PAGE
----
WELCOME FROM HAYWOOD STREET:
This Wednesday, after almost 2 years of being outdoors and served “to-go style”, The Welcome Table meal moved back into the dining room. It was an incredible day, months and months in the making. Click here for photos and video of the big event!
Tommy was a long-time Haywood Street Friend. His eulogy, written by Rev. Combs, can be viewed here.
3. Online donations before midnight on December 31 are tax deductible for calendar year 2021.
A HAYWOOD STREET SERMON BY: REV. COMBS
“The Illegitimate Jesus”
The first Christmas Eve was not a silent night, nor calm and bright. Loaded camels snorted and saddled donkeys brayed as they passed the haggard couple already a week into the 80-mile walk from Nazareth to Bethlehem. Joseph kept checking his empty wallet, anxious about paying the Romans a tax he didn’t have. Mary kept rehearsing, under her breath, between counting contractions in the shadows, a plausible explanation of how she got pregnant at thirteen before knowing the scent of a man.
Unlike the fantasies for sale in every storefront window on Main Street- curated gifts wrapped in glossy bows under a perfectly decorated tree- Luke’s Gospel abandons every attempt to escape the human experience and instead locates right in the messy middle of it all. No exotic magi from the far East, no shining star high above, no offerings of gold, frankincense, and myrrh, no endearing livestock, no gilded crib, no Hallmark halo, and no home for the holidays.
Stripped of adornment, the story is laid bare. And yet, even without the narrative distractions, we often miss an essential detail that’s rarely, if ever, named this time of year. With curious hearts and expectant ears, let us hear the birth story of our faith anew, asking, what’s repeatedly obscured about Christmas?
Luke 2:1-7 In those days a decree went out from Emperor Augustus that all the world should be registered. This was the first registration and was taken while Quirinius was governor of Syria. All went to their own towns to be registered. Joseph also went from the town of Nazareth in Galilee to Judea, to the city of David called Bethlehem, because he was descended from the house and family of David. He went to be registered with Mary, to whom he was engaged and who was expecting a child. While they were there, the time came for her to deliver her child. And she gave birth to her firstborn son and wrapped him in bands of cloth, and laid him in a manger, because there was no place for them in the inn.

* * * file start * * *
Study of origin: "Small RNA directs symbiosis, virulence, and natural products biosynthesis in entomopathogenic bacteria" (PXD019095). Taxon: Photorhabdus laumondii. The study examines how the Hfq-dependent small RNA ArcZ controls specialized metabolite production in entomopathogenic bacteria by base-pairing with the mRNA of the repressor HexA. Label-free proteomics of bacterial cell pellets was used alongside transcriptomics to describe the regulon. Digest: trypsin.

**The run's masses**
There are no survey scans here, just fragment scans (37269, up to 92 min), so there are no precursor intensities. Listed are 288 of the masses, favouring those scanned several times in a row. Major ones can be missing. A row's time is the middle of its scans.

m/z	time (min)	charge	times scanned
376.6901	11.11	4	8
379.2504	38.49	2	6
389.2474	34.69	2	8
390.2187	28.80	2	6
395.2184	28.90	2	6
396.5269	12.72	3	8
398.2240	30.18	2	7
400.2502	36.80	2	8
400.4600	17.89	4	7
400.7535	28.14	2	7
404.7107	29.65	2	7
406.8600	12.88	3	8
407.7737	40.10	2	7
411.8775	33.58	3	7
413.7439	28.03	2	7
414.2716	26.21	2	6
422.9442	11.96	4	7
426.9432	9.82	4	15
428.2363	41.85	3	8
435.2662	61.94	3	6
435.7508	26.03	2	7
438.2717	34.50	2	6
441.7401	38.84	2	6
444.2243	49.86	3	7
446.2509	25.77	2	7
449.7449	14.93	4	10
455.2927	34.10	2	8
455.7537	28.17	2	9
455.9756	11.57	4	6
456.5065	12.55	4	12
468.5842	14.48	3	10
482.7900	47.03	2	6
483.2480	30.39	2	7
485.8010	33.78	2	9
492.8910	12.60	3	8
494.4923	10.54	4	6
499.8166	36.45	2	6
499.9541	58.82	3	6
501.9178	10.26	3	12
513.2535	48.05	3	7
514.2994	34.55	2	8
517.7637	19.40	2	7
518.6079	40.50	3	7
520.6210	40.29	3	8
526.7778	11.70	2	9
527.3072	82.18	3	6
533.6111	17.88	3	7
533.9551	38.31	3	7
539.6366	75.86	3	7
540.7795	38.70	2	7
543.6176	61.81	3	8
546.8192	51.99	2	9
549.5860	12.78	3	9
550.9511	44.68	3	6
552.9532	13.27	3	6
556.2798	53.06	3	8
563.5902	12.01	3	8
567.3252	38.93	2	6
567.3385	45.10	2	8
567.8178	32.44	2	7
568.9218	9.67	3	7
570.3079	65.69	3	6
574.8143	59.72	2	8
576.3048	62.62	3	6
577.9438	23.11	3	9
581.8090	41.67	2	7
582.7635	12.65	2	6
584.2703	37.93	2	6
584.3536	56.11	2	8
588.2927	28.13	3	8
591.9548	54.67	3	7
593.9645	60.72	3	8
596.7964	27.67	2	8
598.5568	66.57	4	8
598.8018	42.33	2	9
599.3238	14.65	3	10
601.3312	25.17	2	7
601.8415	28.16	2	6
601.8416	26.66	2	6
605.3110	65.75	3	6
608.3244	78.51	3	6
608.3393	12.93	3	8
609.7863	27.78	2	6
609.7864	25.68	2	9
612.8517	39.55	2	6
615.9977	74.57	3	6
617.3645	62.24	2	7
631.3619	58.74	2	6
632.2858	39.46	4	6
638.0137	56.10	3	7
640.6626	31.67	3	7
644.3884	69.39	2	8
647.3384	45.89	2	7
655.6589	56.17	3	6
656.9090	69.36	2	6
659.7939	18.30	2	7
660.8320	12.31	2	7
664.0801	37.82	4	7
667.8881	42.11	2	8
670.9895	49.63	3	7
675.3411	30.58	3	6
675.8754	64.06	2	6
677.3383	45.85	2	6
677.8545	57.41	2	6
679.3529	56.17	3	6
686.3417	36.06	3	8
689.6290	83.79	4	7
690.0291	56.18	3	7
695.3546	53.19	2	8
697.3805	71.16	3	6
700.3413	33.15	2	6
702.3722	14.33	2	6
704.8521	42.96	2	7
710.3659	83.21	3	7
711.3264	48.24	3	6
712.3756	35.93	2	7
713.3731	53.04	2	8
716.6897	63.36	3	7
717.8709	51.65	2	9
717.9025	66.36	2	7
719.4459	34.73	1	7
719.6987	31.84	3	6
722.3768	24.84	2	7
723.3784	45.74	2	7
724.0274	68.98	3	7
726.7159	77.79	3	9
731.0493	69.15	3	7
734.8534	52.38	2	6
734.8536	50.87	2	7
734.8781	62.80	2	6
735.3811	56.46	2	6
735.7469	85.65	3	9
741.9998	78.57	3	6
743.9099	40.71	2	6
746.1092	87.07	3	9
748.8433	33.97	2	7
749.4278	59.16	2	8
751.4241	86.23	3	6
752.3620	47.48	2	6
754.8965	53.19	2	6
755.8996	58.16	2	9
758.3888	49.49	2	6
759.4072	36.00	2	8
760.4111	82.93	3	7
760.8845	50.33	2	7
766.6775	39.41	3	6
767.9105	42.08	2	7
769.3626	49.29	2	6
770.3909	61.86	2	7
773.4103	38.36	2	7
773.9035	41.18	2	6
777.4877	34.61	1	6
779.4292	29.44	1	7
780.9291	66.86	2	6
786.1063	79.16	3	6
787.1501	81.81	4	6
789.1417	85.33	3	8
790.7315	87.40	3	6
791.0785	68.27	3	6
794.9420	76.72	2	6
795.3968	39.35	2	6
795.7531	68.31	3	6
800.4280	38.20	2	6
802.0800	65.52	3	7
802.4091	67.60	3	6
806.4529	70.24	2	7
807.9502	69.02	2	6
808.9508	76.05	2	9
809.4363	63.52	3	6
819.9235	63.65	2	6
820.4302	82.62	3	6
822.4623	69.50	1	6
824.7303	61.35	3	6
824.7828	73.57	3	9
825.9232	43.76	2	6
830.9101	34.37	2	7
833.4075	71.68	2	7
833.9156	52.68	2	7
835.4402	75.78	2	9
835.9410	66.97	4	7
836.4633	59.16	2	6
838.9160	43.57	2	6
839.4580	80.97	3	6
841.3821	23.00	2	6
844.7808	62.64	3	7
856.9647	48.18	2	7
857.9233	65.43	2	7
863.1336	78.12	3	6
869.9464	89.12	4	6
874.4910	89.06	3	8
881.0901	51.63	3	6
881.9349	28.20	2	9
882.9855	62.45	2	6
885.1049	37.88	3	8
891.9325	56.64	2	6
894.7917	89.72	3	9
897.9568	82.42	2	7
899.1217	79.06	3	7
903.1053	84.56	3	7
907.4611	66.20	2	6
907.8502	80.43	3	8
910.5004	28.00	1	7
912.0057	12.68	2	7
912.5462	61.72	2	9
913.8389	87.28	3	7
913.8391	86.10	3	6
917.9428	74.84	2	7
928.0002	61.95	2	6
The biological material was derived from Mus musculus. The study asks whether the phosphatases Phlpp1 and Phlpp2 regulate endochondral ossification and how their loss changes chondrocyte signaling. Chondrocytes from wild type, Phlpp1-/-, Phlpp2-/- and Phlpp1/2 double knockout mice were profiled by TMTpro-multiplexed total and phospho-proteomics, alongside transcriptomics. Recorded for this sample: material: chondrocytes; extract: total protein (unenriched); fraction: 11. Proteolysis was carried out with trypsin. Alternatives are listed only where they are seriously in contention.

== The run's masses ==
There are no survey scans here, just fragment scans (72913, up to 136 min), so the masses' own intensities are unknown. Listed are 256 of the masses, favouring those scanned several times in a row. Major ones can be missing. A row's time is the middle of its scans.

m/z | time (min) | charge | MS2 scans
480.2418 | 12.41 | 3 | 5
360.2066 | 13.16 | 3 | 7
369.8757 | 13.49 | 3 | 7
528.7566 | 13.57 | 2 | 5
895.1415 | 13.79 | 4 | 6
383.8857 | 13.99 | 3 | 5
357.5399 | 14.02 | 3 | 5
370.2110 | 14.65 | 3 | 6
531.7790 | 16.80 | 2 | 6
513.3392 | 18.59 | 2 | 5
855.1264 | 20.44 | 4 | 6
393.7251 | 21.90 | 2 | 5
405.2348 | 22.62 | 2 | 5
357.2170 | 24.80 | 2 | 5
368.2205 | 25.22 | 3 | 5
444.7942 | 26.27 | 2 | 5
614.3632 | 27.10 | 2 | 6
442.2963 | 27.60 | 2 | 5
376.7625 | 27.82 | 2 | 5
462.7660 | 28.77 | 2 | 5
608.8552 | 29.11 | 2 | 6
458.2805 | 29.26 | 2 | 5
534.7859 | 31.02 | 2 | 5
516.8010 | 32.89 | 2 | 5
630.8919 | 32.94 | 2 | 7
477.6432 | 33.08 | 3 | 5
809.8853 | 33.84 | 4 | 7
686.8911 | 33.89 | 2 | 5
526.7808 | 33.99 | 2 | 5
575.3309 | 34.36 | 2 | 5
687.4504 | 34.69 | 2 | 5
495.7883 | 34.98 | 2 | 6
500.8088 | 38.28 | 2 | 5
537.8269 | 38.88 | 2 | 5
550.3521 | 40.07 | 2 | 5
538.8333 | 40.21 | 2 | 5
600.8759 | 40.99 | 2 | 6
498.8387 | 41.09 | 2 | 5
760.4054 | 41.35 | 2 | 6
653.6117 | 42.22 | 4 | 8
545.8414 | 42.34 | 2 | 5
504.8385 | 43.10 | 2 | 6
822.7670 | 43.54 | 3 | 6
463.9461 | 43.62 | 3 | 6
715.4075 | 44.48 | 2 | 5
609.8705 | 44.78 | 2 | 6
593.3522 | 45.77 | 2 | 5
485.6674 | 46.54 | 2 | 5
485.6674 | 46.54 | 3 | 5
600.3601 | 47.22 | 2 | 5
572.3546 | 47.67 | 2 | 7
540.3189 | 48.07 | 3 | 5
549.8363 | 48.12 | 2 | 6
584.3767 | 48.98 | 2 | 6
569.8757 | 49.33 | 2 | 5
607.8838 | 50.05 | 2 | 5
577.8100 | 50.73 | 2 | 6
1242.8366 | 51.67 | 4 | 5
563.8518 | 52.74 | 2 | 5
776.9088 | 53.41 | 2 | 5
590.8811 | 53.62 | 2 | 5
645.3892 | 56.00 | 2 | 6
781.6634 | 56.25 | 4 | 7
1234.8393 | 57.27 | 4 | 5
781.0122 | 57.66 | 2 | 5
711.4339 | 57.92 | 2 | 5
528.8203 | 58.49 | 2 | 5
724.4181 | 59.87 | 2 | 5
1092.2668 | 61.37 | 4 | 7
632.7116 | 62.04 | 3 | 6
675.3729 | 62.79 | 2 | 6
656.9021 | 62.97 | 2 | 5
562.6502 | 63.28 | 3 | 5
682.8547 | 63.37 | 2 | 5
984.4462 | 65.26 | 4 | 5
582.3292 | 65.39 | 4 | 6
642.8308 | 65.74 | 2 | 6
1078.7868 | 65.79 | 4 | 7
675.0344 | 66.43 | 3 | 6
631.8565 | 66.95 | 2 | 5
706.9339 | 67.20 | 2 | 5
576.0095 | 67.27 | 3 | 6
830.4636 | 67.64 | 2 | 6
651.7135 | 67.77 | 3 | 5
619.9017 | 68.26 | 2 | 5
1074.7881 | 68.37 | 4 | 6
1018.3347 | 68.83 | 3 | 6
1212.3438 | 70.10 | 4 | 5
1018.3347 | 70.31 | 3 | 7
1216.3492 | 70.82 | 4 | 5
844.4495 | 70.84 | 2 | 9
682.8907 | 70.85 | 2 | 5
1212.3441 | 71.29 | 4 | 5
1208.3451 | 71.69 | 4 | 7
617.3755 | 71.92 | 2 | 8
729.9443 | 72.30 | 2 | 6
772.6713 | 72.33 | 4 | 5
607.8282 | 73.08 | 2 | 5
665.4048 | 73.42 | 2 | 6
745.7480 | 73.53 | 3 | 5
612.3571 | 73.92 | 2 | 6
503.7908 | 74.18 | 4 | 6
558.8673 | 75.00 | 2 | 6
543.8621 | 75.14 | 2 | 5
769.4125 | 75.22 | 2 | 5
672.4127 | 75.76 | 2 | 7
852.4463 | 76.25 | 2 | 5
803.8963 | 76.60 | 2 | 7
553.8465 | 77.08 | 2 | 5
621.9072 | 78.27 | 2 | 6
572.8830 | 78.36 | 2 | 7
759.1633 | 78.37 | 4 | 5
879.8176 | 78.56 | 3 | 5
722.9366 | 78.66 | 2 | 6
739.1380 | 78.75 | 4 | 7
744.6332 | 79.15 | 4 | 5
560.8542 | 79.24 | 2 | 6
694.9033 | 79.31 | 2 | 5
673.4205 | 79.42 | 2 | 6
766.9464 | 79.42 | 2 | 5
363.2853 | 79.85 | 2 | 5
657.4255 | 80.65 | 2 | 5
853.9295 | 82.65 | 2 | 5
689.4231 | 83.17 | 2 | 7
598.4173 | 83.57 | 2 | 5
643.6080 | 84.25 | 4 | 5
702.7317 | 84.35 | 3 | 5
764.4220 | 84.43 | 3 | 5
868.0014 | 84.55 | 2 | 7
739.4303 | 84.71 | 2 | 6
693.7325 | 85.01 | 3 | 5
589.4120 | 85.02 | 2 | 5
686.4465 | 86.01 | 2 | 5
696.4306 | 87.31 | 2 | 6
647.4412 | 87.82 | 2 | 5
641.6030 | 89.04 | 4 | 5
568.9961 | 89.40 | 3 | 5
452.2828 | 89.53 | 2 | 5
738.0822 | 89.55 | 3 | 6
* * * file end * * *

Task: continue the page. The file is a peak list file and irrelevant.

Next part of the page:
That Mary and Joseph were poor, and Jesus was born homeless.
The Holy Family’s suspect reputation likely barred them from staying with relatives in Bethlehem.
Jesus was a king of unmet expectations: vulnerable instead of mighty, humble rather than proud.
Fred Craddock, the gifted preacher, ate dinner with his wife in a little restaurant in the Smokey Mountains. A strange and elderly man came over and introduced himself. “I am from around these parts,” he said. “My mother was not married, and the shame the community directed toward her was also directed toward me. Whenever I went to town with my mother, I could see people staring at us, making guesses about who my daddy was. At school, I ate lunch alone. In my early teens, I began attending a little church but always left before church was over, because I was afraid somebody would ask me what a boy like me was doing in church. One day, before I could escape, I felt a hand on my shoulder. It was the minister. He looked closely at my face. I knew that he too was trying to guess who my father was. ‘Well, boy, you are a child of. . .’ and then he paused. When he spoke again he said, ‘Boy, you are a child of God. I see a striking resemblance.’ Then [he] said, ‘Now, you go on and claim your inheritance.’ I left church that day a different person,” the now elderly man said. “In fact, that was the beginning of my life.” “What’s your name?” Fred asked. He answered, “Ben Hooper. My name is Ben Hooper.” Fred vaguely recalled from when he was a kid, his father talking about how the people of Tennessee had twice elected a fellow who had been born out of wedlock as the governor of their state.
Despite the morality-thumpers’ attempt to pronounce Joseph and Mary husband and wife before the immaculate conception and despite biblical scholars’ generous translation of the word betrothed- an agreement made well in advance of the ceremony- the holy couple staggered into Bethlehem unmarried. When they finally collapsed outback, huddled under the leaky roof of a shed surrounded by feral dogs nosing through rotting trash, Joseph agonized over parenting someone else’s child while Mary looked at her ringless finger.
Too scandalous for polite Christian company, the detail often buried about the Christmas story is Jesus’ illegitimate birth. The Savior of the world was an unplanned pregnancy for the holy mother and father, conceived and delivered before the exchange of vows, a bastard child. To the many innkeepers who made a dismissive judgment, hung the “No Vacancies” sign, and refused to rent a room to Mary and Joseph, the couple, their biography and behavior, was too offensive.
But to the outcasts of the world since, those among us who have been made to feel less than- the queer daughter who came out to her conservative parents, the brown son held suspect because of his skin color, the divorced dad who showed up alone for family picture day, the disabled brother left unpicked for varsity, the depressed co-worker who missed another day despite doubling the medication, the vilified cop who defied his superiors and refused to arrest the protester- hear the Good News, to those who high society looks down upon, God lifts up as holy. The Christmas story is your story.
“And suddenly there was with the angel a multitude of the heavenly host, praising God and saying, ‘Glory to God in the highest heaven, and on earth peace among those whom he favors!’” (Luke 2:13-14)